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Fashion's Phoenix: Johnny Coca Does Mulberry Proud

Fashion's Phoenix: Johnny Coca Does Mulberry Proud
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When the brilliant Emma Hill left as Mulberry’s Creative Director in 2013, it ushered in a nightmare period for the company: profit warnings, executive changes, backlash over pricing -- and all the while the in-house design team were trying to stay the ship. Johnny Coca, formerly of Celine, and the man behind the Trapeze “it” bag, was brought in to be Mulberry’s savior. Happily, his debut outing yesterday at London’s elegant Guildhall brought some relief to both the company and its fans.

All the weight of the world was on the diminutive Spaniard to create the next it-bag (the “Bayswater” and “Alexa” have always been Mulberry’s cash cows), and Coca’s starting point was to pour through the company archives and update the 1970’s logo. Gone is the Mulberry iconic tree logo, and instead came the revamped oval gold shape, simple and smart. That appeared on the new “Clifton” chain purse bag, a sleek and very grown up affair that came in a variety of skins and colors, and definitely a departure from the often girly bags that have been a Mulberry signature.

Coca is a pro, and the leather quality and the craftsmanship was unparalleled, while the swank design and interesting skins bought a new sophistication to the house. The bag starts at the sensible £450 range, which should silence all the price critics that have haunted Mulberry for years.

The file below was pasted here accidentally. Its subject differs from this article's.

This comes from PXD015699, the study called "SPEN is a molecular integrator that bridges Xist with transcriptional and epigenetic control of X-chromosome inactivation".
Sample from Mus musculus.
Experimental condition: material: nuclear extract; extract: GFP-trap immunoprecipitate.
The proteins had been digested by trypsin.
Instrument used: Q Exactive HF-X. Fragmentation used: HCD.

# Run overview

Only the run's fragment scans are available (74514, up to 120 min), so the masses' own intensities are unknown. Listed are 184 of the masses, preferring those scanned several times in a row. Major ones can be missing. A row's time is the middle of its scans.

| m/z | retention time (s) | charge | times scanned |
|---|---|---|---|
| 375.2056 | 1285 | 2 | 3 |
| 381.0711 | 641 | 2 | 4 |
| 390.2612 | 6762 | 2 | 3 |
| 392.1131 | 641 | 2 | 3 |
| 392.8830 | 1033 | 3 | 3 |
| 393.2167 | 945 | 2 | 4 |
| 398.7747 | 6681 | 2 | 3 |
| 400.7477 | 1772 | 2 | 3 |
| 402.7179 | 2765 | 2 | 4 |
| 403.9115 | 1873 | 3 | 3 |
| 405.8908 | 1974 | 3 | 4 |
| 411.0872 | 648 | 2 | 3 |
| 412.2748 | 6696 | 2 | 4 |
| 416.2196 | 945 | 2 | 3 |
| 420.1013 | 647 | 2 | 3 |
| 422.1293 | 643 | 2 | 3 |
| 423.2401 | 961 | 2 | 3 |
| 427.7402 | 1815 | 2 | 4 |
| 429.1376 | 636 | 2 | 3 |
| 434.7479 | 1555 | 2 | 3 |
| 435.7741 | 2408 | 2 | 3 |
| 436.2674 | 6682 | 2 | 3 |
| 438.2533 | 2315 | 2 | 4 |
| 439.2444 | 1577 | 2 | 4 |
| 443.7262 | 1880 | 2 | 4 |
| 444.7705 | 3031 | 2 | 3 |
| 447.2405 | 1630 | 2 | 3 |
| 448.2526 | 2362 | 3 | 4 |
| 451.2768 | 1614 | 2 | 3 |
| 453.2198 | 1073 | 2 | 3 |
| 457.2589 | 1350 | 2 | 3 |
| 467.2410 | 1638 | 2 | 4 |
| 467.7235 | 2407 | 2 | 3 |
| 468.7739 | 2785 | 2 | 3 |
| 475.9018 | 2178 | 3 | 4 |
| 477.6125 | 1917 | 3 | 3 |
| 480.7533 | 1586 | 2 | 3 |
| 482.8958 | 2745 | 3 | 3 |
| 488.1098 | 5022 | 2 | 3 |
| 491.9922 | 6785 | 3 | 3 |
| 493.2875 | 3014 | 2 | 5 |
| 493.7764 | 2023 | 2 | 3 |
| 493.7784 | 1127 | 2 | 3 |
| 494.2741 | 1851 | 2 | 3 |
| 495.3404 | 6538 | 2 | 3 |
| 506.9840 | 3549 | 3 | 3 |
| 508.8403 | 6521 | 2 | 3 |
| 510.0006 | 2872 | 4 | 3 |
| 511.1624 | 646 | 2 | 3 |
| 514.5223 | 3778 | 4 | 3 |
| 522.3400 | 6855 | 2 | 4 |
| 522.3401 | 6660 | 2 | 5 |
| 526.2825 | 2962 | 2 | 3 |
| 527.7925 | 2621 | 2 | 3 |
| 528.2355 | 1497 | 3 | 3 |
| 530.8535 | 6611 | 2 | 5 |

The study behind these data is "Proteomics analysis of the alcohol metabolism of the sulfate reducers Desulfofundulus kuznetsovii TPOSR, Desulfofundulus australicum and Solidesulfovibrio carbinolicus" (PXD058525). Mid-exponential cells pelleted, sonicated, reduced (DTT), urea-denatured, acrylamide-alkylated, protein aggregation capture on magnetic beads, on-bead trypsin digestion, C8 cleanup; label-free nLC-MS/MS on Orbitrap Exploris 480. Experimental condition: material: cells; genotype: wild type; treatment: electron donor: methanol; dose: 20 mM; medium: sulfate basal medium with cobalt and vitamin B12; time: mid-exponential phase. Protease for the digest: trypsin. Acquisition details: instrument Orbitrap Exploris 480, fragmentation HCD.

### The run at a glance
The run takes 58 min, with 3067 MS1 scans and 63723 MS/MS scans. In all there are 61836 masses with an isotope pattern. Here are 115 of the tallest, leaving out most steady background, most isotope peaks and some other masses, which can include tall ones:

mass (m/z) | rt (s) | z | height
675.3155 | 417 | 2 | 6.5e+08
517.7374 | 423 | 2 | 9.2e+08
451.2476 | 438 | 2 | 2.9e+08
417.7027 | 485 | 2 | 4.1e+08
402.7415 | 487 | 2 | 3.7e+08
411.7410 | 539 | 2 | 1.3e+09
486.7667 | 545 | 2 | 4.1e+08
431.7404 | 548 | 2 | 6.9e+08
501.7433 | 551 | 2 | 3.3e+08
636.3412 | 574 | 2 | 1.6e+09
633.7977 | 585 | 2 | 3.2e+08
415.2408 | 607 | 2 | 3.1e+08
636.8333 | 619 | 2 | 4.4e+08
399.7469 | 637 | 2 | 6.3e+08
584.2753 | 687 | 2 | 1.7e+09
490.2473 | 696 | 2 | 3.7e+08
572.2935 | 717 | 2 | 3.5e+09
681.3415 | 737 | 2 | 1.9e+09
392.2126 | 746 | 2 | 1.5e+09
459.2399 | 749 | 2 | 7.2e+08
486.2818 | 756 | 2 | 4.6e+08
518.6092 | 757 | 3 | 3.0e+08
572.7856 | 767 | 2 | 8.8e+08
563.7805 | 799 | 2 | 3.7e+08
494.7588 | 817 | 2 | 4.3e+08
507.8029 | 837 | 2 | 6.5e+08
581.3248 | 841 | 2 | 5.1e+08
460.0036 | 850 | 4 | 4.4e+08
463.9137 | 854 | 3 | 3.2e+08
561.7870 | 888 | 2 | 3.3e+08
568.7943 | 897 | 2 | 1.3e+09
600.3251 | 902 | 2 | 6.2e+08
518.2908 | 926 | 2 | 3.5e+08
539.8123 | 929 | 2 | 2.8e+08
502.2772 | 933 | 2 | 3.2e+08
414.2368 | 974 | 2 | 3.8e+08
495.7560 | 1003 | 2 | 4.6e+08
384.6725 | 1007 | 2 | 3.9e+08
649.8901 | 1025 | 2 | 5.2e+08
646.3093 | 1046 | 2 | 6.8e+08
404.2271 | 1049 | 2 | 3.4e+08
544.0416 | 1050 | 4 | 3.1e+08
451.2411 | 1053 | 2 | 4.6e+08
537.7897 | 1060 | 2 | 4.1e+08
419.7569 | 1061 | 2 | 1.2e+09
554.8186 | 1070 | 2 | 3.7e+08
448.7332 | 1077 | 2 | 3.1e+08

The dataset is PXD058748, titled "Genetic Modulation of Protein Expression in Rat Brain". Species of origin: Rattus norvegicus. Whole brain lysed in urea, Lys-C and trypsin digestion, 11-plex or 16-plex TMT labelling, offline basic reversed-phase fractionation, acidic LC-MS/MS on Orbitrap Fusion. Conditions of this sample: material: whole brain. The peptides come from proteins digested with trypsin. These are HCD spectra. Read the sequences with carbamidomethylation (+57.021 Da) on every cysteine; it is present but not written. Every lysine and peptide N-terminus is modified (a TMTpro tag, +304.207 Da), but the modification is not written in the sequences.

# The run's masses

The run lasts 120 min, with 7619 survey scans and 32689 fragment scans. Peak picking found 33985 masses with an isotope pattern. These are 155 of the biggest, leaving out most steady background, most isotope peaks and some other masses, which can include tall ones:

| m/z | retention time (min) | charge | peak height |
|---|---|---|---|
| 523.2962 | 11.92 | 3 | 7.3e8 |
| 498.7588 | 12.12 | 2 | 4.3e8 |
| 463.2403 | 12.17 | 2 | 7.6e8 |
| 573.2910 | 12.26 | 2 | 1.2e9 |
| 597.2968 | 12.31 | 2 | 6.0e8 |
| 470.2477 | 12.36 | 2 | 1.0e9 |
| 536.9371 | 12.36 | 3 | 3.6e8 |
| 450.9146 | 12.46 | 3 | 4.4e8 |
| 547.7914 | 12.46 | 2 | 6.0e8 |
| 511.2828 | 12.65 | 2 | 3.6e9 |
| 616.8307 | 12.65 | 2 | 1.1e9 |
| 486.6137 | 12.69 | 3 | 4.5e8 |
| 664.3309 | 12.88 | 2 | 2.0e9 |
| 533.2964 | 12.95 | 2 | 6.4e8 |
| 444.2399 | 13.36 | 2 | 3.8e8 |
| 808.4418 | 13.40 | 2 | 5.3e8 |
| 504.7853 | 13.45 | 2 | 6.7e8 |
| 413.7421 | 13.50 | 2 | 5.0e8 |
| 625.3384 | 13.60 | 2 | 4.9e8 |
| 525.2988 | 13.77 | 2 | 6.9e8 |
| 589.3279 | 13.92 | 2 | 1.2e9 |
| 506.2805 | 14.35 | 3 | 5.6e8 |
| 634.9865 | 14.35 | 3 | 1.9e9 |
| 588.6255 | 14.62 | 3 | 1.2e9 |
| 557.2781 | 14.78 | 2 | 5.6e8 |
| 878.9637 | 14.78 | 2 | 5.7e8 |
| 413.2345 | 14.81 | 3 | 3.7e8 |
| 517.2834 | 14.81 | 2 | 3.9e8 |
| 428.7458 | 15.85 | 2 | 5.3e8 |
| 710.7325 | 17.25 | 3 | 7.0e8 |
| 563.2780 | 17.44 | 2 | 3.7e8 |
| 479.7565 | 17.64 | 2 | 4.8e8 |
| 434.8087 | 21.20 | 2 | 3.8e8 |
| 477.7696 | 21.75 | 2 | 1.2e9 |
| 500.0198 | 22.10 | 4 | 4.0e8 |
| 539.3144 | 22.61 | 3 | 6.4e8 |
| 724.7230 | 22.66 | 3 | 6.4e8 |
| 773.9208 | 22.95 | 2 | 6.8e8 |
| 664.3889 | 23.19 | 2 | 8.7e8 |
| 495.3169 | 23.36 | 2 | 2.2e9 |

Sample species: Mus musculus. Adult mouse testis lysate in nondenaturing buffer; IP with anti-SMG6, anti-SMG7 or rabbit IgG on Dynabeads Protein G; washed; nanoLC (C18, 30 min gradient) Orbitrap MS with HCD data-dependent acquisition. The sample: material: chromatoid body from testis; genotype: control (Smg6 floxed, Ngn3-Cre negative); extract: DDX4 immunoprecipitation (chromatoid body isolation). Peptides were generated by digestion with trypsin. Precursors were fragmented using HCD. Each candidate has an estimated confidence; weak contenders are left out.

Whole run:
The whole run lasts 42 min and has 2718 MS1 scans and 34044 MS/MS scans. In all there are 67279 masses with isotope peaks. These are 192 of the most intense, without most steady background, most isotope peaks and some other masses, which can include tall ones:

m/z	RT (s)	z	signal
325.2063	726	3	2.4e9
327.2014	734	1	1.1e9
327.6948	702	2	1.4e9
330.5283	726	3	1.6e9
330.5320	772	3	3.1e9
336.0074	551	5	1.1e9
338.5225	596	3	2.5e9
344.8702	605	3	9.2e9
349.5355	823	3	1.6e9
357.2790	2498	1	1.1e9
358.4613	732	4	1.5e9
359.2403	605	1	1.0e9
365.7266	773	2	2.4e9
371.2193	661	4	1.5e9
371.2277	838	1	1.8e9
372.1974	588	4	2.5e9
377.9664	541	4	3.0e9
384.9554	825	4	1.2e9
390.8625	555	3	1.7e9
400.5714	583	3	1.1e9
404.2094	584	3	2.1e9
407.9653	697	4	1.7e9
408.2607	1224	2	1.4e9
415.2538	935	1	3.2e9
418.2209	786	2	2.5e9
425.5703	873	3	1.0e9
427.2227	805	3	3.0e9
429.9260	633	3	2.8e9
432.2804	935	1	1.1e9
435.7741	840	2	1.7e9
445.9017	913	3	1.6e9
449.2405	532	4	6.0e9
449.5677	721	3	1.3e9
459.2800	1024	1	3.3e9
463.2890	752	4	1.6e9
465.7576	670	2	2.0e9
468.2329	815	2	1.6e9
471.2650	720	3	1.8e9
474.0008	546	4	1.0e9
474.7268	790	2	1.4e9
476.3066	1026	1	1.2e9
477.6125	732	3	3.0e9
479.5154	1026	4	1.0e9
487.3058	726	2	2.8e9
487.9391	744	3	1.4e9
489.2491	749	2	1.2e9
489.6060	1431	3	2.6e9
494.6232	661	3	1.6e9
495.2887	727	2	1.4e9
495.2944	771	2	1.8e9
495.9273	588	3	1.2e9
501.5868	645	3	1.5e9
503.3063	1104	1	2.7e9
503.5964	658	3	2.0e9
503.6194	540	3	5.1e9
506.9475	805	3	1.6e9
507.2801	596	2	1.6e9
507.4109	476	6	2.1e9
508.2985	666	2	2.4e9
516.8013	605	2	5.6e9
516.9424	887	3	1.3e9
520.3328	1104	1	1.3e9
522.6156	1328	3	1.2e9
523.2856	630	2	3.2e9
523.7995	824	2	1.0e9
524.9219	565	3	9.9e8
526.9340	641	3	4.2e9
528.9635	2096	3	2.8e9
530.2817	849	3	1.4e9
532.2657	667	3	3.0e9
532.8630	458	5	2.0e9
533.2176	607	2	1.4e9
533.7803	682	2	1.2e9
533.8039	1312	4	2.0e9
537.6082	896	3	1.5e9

Ramping up the elegance was the new “Chester” bag – a top-handle bag with multiple compartments for all the detritus that hits a woman's purse. Yet it was brilliantly constructed without it looking too complicated.

The shoes were directional - a flat-form that finally looked desirable; ornate sling-backs; and strappy Mary Janes with a rebellious edge. They also contrasted nicely against the safe and sophisticated bags.

Press-stud details on the bags carried over to RTW, which started off with a statement coat. This is Coca’s inaugural run at RTW, so that was a concern. But Coca studied London street style to deliver something he described backstage as “honestly British.” The result was a lot of capes and felted military coats that referenced the 1980’s Kings Cross punk scene, and oversized floral prints that evoked Portobello Road.

But the clothes seemed hesitant, a supporting role to the bags and shoes. And rightly so. To be cautious and feel his way around his first womenswear collection without making any bold statements that challenge the house codes (which according to former CEO Godfrey Davis is “bonkers, youthful and fun”) is no doubt the smart way to rehabilitation. This slowly, slowly strategy for Coca may just pay off in dividends.Read more at:prom dresses london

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